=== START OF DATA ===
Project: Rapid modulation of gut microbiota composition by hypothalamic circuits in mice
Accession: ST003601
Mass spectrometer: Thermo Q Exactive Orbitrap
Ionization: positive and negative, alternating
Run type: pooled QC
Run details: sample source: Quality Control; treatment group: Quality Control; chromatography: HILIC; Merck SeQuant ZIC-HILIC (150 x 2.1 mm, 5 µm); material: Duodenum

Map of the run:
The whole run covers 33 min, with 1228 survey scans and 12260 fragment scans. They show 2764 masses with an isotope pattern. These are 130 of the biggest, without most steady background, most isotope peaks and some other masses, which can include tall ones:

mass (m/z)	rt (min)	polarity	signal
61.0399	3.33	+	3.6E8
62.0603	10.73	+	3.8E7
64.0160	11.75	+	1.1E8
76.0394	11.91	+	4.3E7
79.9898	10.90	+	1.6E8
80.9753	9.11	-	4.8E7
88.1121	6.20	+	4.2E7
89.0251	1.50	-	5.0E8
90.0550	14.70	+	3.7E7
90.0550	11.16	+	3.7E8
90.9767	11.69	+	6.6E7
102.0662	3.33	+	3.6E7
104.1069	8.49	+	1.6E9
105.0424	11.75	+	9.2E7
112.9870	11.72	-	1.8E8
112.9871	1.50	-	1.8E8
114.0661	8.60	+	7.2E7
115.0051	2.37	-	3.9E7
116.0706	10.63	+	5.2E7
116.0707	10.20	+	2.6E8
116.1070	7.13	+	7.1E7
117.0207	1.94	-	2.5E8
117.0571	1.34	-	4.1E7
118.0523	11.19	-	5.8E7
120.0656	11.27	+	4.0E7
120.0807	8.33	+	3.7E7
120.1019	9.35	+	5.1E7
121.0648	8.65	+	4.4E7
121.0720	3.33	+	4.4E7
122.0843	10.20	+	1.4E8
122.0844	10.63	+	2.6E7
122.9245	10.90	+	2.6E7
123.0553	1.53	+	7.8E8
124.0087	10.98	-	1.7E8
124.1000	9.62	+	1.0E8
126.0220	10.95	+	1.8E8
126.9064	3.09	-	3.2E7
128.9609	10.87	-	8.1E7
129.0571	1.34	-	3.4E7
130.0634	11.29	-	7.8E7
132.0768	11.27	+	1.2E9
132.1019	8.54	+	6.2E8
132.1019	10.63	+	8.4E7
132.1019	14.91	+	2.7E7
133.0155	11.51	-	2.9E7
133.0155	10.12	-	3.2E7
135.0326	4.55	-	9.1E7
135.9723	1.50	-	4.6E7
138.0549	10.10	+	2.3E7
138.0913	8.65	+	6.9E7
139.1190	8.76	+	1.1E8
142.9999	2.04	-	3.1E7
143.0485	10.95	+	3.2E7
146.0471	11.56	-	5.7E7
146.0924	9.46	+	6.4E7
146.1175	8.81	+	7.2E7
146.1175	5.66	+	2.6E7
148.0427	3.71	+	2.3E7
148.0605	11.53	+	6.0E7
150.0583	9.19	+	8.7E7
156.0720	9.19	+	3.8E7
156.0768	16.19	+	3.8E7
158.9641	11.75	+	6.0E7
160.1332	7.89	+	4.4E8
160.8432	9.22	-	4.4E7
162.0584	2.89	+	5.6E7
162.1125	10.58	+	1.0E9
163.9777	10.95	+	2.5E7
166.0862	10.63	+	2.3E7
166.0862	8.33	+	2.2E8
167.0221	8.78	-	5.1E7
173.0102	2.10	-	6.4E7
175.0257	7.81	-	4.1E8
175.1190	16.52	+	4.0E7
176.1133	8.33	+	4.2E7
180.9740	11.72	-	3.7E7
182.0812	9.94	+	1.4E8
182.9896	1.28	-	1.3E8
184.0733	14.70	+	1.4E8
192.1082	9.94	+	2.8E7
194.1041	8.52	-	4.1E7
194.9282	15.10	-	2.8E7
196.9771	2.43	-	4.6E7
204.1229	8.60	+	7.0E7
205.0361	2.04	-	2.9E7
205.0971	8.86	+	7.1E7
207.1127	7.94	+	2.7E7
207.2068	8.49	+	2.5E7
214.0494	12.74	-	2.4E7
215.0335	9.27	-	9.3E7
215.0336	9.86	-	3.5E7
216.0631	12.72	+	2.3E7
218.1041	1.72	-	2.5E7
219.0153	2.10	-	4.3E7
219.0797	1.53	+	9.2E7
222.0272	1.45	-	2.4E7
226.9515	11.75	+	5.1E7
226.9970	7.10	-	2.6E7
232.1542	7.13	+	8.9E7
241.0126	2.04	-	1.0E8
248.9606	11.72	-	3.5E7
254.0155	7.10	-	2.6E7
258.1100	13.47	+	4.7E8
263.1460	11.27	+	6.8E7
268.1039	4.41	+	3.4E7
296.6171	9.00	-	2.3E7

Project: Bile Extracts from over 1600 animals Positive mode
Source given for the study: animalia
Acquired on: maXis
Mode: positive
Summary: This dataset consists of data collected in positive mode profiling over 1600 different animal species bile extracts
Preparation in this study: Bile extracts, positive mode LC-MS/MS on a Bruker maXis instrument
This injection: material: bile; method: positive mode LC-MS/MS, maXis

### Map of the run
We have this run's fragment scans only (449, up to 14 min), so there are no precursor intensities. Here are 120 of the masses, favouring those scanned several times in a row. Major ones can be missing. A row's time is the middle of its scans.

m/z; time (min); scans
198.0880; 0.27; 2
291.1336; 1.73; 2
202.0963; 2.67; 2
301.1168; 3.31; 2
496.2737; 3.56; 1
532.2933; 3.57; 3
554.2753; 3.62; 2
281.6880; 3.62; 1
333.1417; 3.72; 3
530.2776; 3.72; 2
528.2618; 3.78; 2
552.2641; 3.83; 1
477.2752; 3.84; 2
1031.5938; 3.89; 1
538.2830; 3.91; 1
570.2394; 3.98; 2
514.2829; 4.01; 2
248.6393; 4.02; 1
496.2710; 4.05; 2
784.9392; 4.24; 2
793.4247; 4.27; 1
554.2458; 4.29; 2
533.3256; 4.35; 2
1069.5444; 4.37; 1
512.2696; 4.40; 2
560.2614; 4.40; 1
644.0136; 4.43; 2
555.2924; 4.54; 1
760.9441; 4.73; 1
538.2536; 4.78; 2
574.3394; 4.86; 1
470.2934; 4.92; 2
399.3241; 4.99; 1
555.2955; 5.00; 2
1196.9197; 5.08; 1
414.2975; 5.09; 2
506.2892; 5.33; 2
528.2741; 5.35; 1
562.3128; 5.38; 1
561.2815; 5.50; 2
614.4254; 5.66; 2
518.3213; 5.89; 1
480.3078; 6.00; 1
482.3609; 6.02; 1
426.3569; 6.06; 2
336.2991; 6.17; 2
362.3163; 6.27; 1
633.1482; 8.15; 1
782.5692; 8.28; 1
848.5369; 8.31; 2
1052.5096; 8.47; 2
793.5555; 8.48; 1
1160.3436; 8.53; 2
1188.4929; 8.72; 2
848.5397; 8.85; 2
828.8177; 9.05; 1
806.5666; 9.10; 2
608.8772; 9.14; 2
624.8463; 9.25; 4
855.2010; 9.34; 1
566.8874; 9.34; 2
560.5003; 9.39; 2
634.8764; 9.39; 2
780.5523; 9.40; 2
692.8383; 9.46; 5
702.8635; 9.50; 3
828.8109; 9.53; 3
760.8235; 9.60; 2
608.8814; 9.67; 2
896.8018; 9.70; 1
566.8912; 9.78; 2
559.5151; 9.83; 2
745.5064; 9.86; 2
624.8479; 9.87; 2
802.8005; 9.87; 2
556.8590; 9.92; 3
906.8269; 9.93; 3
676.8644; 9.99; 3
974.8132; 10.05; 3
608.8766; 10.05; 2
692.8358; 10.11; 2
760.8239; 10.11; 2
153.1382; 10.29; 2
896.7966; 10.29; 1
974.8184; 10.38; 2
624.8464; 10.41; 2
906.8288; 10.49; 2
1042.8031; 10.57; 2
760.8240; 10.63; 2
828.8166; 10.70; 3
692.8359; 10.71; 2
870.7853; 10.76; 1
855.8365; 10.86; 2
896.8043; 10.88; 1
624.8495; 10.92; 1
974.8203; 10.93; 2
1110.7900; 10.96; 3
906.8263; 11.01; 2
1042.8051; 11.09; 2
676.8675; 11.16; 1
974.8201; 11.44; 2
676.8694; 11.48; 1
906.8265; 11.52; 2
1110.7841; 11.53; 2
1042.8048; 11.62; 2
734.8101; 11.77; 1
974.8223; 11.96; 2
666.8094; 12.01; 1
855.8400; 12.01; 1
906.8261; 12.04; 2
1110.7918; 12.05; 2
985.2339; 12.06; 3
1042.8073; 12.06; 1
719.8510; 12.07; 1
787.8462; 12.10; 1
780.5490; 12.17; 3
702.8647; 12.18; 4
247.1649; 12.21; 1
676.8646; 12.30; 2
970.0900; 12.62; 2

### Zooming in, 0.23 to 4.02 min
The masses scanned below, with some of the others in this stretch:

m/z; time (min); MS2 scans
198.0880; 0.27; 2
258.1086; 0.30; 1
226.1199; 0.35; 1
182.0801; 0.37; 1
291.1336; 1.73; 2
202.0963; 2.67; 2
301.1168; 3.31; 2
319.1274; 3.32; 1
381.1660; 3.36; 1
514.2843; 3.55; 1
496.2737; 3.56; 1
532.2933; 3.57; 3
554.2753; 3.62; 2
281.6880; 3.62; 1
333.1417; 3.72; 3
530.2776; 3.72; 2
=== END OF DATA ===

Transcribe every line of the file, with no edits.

Project: Rapid modulation of gut microbiota composition by hypothalamic circuits in mice
Accession: ST003601
Mass spectrometer: Thermo Q Exactive Orbitrap
Ionization: positive and negative, alternating
Run type: pooled QC
Run details: sample source: Quality Control; treatment group: Quality Control; chromatography: HILIC; Merck SeQuant ZIC-HILIC (150 x 2.1 mm, 5 µm); material: Duodenum

Map of the run:
The whole run covers 33 min, with 1228 survey scans and 12260 fragment scans. They show 2764 masses with an isotope pattern. These are 130 of the biggest, without most steady background, most isotope peaks and some other masses, which can include tall ones:

mass (m/z)	rt (min)	polarity	signal
61.0399	3.33	+	3.6E8
62.0603	10.73	+	3.8E7
64.0160	11.75	+	1.1E8
76.0394	11.91	+	4.3E7
79.9898	10.90	+	1.6E8
80.9753	9.11	-	4.8E7
88.1121	6.20	+	4.2E7
89.0251	1.50	-	5.0E8
90.0550	14.70	+	3.7E7
90.0550	11.16	+	3.7E8
90.9767	11.69	+	6.6E7
102.0662	3.33	+	3.6E7
104.1069	8.49	+	1.6E9
105.0424	11.75	+	9.2E7
112.9870	11.72	-	1.8E8
112.9871	1.50	-	1.8E8
114.0661	8.60	+	7.2E7
115.0051	2.37	-	3.9E7
116.0706	10.63	+	5.2E7
116.0707	10.20	+	2.6E8
116.1070	7.13	+	7.1E7
117.0207	1.94	-	2.5E8
117.0571	1.34	-	4.1E7
118.0523	11.19	-	5.8E7
120.0656	11.27	+	4.0E7
120.0807	8.33	+	3.7E7
120.1019	9.35	+	5.1E7
121.0648	8.65	+	4.4E7
121.0720	3.33	+	4.4E7
122.0843	10.20	+	1.4E8
122.0844	10.63	+	2.6E7
122.9245	10.90	+	2.6E7
123.0553	1.53	+	7.8E8
124.0087	10.98	-	1.7E8
124.1000	9.62	+	1.0E8
126.0220	10.95	+	1.8E8
126.9064	3.09	-	3.2E7
128.9609	10.87	-	8.1E7
129.0571	1.34	-	3.4E7
130.0634	11.29	-	7.8E7
132.0768	11.27	+	1.2E9
132.1019	8.54	+	6.2E8
132.1019	10.63	+	8.4E7
132.1019	14.91	+	2.7E7
133.0155	11.51	-	2.9E7
133.0155	10.12	-	3.2E7
135.0326	4.55	-	9.1E7
135.9723	1.50	-	4.6E7
138.0549	10.10	+	2.3E7
138.0913	8.65	+	6.9E7
139.1190	8.76	+	1.1E8
142.9999	2.04	-	3.1E7
143.0485	10.95	+	3.2E7
146.0471	11.56	-	5.7E7
146.0924	9.46	+	6.4E7
146.1175	8.81	+	7.2E7
146.1175	5.66	+	2.6E7
148.0427	3.71	+	2.3E7
148.0605	11.53	+	6.0E7
150.0583	9.19	+	8.7E7
156.0720	9.19	+	3.8E7
156.0768	16.19	+	3.8E7
158.9641	11.75	+	6.0E7
160.1332	7.89	+	4.4E8
160.8432	9.22	-	4.4E7
162.0584	2.89	+	5.6E7
162.1125	10.58	+	1.0E9
163.9777	10.95	+	2.5E7
166.0862	10.63	+	2.3E7
166.0862	8.33	+	2.2E8
167.0221	8.78	-	5.1E7
173.0102	2.10	-	6.4E7
175.0257	7.81	-	4.1E8
175.1190	16.52	+	4.0E7
176.1133	8.33	+	4.2E7
180.9740	11.72	-	3.7E7
182.0812	9.94	+	1.4E8
182.9896	1.28	-	1.3E8
184.0733	14.70	+	1.4E8
192.1082	9.94	+	2.8E7
194.1041	8.52	-	4.1E7
194.9282	15.10	-	2.8E7
196.9771	2.43	-	4.6E7
204.1229	8.60	+	7.0E7
205.0361	2.04	-	2.9E7
205.0971	8.86	+	7.1E7
207.1127	7.94	+	2.7E7
207.2068	8.49	+	2.5E7
214.0494	12.74	-	2.4E7
215.0335	9.27	-	9.3E7
215.0336	9.86	-	3.5E7
216.0631	12.72	+	2.3E7
218.1041	1.72	-	2.5E7
219.0153	2.10	-	4.3E7
219.0797	1.53	+	9.2E7
222.0272	1.45	-	2.4E7
226.9515	11.75	+	5.1E7
226.9970	7.10	-	2.6E7
232.1542	7.13	+	8.9E7
241.0126	2.04	-	1.0E8
248.9606	11.72	-	3.5E7
254.0155	7.10	-	2.6E7
258.1100	13.47	+	4.7E8
263.1460	11.27	+	6.8E7
268.1039	4.41	+	3.4E7
296.6171	9.00	-	2.3E7

Project: Bile Extracts from over 1600 animals Positive mode
Source given for the study: animalia
Acquired on: maXis
Mode: positive
Summary: This dataset consists of data collected in positive mode profiling over 1600 different animal species bile extracts
Preparation in this study: Bile extracts, positive mode LC-MS/MS on a Bruker maXis instrument
This injection: material: bile; method: positive mode LC-MS/MS, maXis

### Map of the run
We have this run's fragment scans only (449, up to 14 min), so there are no precursor intensities. Here are 120 of the masses, favouring those scanned several times in a row. Major ones can be missing. A row's time is the middle of its scans.

m/z; time (min); scans
198.0880; 0.27; 2
291.1336; 1.73; 2
202.0963; 2.67; 2
301.1168; 3.31; 2
496.2737; 3.56; 1
532.2933; 3.57; 3
554.2753; 3.62; 2
281.6880; 3.62; 1
333.1417; 3.72; 3
530.2776; 3.72; 2
528.2618; 3.78; 2
552.2641; 3.83; 1
477.2752; 3.84; 2
1031.5938; 3.89; 1
538.2830; 3.91; 1
570.2394; 3.98; 2
514.2829; 4.01; 2
248.6393; 4.02; 1
496.2710; 4.05; 2
784.9392; 4.24; 2
793.4247; 4.27; 1
554.2458; 4.29; 2
533.3256; 4.35; 2
1069.5444; 4.37; 1
512.2696; 4.40; 2
560.2614; 4.40; 1
644.0136; 4.43; 2
555.2924; 4.54; 1
760.9441; 4.73; 1
538.2536; 4.78; 2
574.3394; 4.86; 1
470.2934; 4.92; 2
399.3241; 4.99; 1
555.2955; 5.00; 2
1196.9197; 5.08; 1
414.2975; 5.09; 2
506.2892; 5.33; 2
528.2741; 5.35; 1
562.3128; 5.38; 1
561.2815; 5.50; 2
614.4254; 5.66; 2
518.3213; 5.89; 1
480.3078; 6.00; 1
482.3609; 6.02; 1
426.3569; 6.06; 2
336.2991; 6.17; 2
362.3163; 6.27; 1
633.1482; 8.15; 1
782.5692; 8.28; 1
848.5369; 8.31; 2
1052.5096; 8.47; 2
793.5555; 8.48; 1
1160.3436; 8.53; 2
1188.4929; 8.72; 2
848.5397; 8.85; 2
828.8177; 9.05; 1
806.5666; 9.10; 2
608.8772; 9.14; 2
624.8463; 9.25; 4
855.2010; 9.34; 1
566.8874; 9.34; 2
560.5003; 9.39; 2
634.8764; 9.39; 2
780.5523; 9.40; 2
692.8383; 9.46; 5
702.8635; 9.50; 3
828.8109; 9.53; 3
760.8235; 9.60; 2
608.8814; 9.67; 2
896.8018; 9.70; 1
566.8912; 9.78; 2
559.5151; 9.83; 2
745.5064; 9.86; 2
624.8479; 9.87; 2
802.8005; 9.87; 2
556.8590; 9.92; 3
906.8269; 9.93; 3
676.8644; 9.99; 3
974.8132; 10.05; 3
608.8766; 10.05; 2
692.8358; 10.11; 2
760.8239; 10.11; 2
153.1382; 10.29; 2
896.7966; 10.29; 1
974.8184; 10.38; 2
624.8464; 10.41; 2
906.8288; 10.49; 2
1042.8031; 10.57; 2
760.8240; 10.63; 2
828.8166; 10.70; 3
692.8359; 10.71; 2
870.7853; 10.76; 1
855.8365; 10.86; 2
896.8043; 10.88; 1
624.8495; 10.92; 1
974.8203; 10.93; 2
1110.7900; 10.96; 3
906.8263; 11.01; 2
1042.8051; 11.09; 2
676.8675; 11.16; 1
974.8201; 11.44; 2
676.8694; 11.48; 1
906.8265; 11.52; 2
1110.7841; 11.53; 2
1042.8048; 11.62; 2
734.8101; 11.77; 1
974.8223; 11.96; 2
666.8094; 12.01; 1
855.8400; 12.01; 1
906.8261; 12.04; 2
1110.7918; 12.05; 2
985.2339; 12.06; 3
1042.8073; 12.06; 1
719.8510; 12.07; 1
787.8462; 12.10; 1
780.5490; 12.17; 3
702.8647; 12.18; 4
247.1649; 12.21; 1
676.8646; 12.30; 2
970.0900; 12.62; 2

### Zooming in, 0.23 to 4.02 min
The masses scanned below, with some of the others in this stretch:

m/z; time (min); MS2 scans
198.0880; 0.27; 2
258.1086; 0.30; 1
226.1199; 0.35; 1
182.0801; 0.37; 1
291.1336; 1.73; 2
202.0963; 2.67; 2
301.1168; 3.31; 2
319.1274; 3.32; 1
381.1660; 3.36; 1
514.2843; 3.55; 1
496.2737; 3.56; 1
532.2933; 3.57; 3
554.2753; 3.62; 2
281.6880; 3.62; 1
333.1417; 3.72; 3
530.2776; 3.72; 2